It's been quiet on here because I haven't been playing much, and as a consequence I haven't had a lot to say about my limited play time. On the plus side for me, this means that I've had time to do other things that I hadn't done in a while, such as play a single-player game, in this case Dragon Age II.
Without going into too much detail about it, I can say that I really enjoyed it. I was a bit wary of it at first because it had received some very mixed user reviews, but my worries were completely unfounded. I had a blast. I stayed up late several nights in a row just to play that little bit further. And when I finally completed it, I was happy to simply watch the credits roll by for a good ten minutes or so, just to allow the whole experience to sink in.
Even after I had finished my first playthrough, I still wasn't done. There were alternate progression paths to be explored! But more than anything, I felt an urge to connect with other people who had also enjoyed the game. I talked to friends who had played it, read reviews and sought out a bunch of forum threads that were discussing various aspects of the game. This was enjoyable for a while, but oddly enough it also diminished my desire to actually play again somewhat. I wanted to share my enthusiasm, but playing the game again effectively meant isolating myself.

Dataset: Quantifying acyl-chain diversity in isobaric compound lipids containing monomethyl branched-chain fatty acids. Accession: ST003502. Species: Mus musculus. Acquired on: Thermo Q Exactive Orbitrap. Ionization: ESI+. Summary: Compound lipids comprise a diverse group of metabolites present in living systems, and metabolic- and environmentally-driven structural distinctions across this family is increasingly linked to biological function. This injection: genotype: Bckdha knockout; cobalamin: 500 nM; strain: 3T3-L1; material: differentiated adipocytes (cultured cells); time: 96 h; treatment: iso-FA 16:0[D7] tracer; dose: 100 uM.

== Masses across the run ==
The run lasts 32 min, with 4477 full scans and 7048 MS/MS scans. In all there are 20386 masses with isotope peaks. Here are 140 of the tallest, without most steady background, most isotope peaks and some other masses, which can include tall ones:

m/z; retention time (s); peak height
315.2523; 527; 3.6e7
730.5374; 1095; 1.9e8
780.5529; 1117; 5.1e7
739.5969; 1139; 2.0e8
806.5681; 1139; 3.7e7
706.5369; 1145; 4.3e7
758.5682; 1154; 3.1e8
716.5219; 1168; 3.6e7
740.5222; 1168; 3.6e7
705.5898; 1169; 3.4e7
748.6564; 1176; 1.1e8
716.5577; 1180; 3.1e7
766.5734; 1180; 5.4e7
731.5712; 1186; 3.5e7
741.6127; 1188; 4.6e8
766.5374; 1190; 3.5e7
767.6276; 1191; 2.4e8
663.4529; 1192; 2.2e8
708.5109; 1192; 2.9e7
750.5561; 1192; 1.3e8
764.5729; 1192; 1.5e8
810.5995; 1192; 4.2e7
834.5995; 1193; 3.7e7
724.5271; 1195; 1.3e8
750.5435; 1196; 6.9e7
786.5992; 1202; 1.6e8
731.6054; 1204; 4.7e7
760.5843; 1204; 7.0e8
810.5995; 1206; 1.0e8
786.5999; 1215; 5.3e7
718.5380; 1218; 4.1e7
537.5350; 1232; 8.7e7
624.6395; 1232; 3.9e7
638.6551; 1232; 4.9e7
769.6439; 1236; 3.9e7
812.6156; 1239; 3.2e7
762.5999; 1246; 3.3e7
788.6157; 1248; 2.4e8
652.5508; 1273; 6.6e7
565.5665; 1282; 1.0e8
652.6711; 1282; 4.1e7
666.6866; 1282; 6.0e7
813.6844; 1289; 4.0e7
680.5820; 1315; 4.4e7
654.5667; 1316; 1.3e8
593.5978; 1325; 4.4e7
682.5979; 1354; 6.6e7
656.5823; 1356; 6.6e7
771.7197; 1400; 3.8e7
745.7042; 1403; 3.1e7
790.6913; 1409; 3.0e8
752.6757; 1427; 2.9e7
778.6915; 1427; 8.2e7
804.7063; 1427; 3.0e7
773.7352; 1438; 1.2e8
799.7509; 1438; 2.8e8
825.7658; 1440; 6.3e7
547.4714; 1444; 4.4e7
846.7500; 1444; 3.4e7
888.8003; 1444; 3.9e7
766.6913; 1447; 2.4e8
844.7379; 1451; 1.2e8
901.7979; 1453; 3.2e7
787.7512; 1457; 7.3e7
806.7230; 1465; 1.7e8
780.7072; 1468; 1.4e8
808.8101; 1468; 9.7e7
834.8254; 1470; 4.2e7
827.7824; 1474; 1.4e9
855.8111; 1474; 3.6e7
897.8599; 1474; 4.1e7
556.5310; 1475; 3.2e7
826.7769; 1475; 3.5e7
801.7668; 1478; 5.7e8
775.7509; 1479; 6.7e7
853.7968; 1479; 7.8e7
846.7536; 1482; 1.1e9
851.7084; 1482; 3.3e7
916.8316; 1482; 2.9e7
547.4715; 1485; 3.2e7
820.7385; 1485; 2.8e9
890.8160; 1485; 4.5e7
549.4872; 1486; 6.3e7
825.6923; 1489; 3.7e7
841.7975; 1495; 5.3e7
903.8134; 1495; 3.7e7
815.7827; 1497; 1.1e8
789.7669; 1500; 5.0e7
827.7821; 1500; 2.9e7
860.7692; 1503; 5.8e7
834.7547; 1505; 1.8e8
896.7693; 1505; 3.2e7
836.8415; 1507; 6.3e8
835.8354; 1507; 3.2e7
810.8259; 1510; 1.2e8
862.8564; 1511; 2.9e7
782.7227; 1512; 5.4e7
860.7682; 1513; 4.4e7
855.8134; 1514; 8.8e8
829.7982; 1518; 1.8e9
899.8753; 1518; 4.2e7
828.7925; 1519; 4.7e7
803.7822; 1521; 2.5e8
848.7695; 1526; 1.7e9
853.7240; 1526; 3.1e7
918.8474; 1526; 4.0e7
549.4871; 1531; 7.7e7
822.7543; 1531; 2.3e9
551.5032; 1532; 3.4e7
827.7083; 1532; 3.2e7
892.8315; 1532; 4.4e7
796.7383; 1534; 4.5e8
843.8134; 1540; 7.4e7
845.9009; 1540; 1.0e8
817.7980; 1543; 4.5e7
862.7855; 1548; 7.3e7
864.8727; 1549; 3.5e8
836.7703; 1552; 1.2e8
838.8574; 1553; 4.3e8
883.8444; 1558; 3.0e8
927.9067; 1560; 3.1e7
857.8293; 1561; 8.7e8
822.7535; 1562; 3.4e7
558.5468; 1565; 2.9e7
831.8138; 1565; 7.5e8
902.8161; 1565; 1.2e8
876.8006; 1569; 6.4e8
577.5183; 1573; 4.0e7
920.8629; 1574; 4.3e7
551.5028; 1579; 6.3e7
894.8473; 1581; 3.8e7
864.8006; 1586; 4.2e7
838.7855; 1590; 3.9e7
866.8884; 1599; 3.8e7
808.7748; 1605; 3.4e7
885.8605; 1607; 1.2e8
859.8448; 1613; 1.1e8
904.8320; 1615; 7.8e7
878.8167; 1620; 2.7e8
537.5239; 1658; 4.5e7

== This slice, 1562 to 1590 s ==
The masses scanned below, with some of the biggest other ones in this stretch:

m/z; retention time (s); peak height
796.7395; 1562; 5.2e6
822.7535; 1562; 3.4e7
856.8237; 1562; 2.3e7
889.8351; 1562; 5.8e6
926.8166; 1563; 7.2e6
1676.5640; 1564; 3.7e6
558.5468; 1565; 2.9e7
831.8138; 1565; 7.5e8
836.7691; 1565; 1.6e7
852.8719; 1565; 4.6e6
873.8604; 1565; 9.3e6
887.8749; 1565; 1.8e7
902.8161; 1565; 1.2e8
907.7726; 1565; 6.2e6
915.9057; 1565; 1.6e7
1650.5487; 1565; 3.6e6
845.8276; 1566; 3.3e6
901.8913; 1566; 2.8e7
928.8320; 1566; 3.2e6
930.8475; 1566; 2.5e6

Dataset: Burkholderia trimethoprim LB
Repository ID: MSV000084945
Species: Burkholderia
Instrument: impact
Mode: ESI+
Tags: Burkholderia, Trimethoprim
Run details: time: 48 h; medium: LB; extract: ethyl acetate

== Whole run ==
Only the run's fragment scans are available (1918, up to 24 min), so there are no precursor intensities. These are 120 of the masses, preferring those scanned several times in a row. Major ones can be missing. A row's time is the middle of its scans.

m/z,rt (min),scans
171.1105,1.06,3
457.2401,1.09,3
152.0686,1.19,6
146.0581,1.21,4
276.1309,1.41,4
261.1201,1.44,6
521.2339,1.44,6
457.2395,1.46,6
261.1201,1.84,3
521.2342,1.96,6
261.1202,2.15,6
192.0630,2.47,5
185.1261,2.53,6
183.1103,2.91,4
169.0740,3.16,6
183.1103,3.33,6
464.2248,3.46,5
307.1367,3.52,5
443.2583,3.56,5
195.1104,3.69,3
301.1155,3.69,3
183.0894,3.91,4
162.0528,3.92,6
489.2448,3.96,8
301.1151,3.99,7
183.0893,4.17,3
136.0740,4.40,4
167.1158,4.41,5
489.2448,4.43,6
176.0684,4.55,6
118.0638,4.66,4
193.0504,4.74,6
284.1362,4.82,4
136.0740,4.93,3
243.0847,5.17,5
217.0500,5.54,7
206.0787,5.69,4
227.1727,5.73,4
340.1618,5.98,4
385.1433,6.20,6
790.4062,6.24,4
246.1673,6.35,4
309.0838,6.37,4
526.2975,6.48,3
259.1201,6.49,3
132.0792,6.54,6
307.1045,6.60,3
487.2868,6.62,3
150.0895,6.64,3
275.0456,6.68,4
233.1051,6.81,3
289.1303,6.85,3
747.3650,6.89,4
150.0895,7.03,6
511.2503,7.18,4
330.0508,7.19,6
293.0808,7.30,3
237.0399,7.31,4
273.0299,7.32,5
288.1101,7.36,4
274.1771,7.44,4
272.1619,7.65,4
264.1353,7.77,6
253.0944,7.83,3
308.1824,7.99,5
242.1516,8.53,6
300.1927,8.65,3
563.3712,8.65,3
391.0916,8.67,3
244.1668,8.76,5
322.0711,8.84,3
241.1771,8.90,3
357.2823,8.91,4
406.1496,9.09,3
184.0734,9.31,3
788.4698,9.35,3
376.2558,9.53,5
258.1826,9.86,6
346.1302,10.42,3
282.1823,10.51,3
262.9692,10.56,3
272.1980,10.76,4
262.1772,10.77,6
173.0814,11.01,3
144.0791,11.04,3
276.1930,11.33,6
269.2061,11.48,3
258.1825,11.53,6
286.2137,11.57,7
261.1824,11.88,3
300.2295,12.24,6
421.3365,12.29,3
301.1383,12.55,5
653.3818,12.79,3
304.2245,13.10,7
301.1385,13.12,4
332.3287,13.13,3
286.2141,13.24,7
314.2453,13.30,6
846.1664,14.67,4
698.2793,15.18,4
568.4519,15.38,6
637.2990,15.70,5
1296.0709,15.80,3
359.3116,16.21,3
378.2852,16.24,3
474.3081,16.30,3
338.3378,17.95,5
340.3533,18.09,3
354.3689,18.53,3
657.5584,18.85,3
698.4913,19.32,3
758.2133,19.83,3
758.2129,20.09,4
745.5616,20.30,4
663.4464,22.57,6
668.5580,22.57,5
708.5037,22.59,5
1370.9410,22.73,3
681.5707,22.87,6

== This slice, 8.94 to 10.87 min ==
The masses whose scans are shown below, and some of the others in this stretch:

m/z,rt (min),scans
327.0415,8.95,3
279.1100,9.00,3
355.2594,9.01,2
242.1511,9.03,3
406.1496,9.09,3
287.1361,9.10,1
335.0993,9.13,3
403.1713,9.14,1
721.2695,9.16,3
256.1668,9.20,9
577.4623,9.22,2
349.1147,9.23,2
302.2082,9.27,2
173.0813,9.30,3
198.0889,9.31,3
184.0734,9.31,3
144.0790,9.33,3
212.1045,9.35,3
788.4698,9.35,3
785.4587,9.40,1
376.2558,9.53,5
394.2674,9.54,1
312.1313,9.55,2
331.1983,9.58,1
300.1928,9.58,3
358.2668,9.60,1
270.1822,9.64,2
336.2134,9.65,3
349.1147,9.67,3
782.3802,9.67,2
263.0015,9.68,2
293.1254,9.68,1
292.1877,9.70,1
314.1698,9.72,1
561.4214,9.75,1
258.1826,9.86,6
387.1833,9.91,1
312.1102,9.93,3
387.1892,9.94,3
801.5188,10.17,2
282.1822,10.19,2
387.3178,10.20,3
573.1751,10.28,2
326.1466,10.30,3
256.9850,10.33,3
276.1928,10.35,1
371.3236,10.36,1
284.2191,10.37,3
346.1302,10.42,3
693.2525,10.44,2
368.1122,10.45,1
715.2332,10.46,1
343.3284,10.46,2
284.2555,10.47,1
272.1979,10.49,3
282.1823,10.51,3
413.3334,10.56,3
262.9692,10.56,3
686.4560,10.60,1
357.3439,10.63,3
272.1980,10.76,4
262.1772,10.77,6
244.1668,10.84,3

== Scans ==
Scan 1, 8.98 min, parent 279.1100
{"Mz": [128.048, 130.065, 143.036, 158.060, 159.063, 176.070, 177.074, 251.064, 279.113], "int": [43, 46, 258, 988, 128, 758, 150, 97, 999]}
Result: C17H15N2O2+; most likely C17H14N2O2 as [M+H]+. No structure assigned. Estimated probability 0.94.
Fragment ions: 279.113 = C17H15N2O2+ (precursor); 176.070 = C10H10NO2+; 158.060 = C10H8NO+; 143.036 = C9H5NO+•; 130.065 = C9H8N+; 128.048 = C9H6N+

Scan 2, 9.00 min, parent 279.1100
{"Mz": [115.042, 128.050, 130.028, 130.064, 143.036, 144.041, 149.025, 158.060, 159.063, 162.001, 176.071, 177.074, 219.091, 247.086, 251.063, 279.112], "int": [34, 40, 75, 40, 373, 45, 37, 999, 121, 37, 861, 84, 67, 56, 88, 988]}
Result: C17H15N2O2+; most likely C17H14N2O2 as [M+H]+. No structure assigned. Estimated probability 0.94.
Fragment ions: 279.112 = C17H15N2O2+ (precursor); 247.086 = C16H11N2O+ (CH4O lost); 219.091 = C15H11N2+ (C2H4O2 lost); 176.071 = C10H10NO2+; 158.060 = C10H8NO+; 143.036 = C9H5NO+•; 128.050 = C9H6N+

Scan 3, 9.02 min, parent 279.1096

At the end of the day, I can talk to other players about how they played the game all day long, but I can never actually meet their characters. We all play in our own little bubble worlds, and we can talk about how much fun it is but we can never actually interact while playing. And it's kind of scary just how much I miss the ability to share space.
Back before I got into WoW, The Sims 2 was my game of choice. I spent hours upon hours breeding funny-looking Sims, taking screenshots and making up stories. I was also a member of various communities and took part in a vivid exchange of ideas and information there. It was all I could have wanted from a game.
But then I started to play WoW and... in principle playing with my Sims was still as good as before, but I just could not stand playing completely on my own anymore, having to wait for the interaction to happen afterwards and on forums. In Dragon Age II I could briefly overcome this problem because I managed to really immerse myself in the story and wanted to see where it was going, no matter what. However, now that I know the ending I'm really longing for company again.
It's a bit of a shame because intellectually, I'm aware that single-player games can still offer great entertainment. And I would kind of like to play around with different settings and options. After having spent so much time playing an MMO however, the experience of just doing my own thing in my own lonely little world just feels a bit hollow these days.
Three Science Fiction Series Starters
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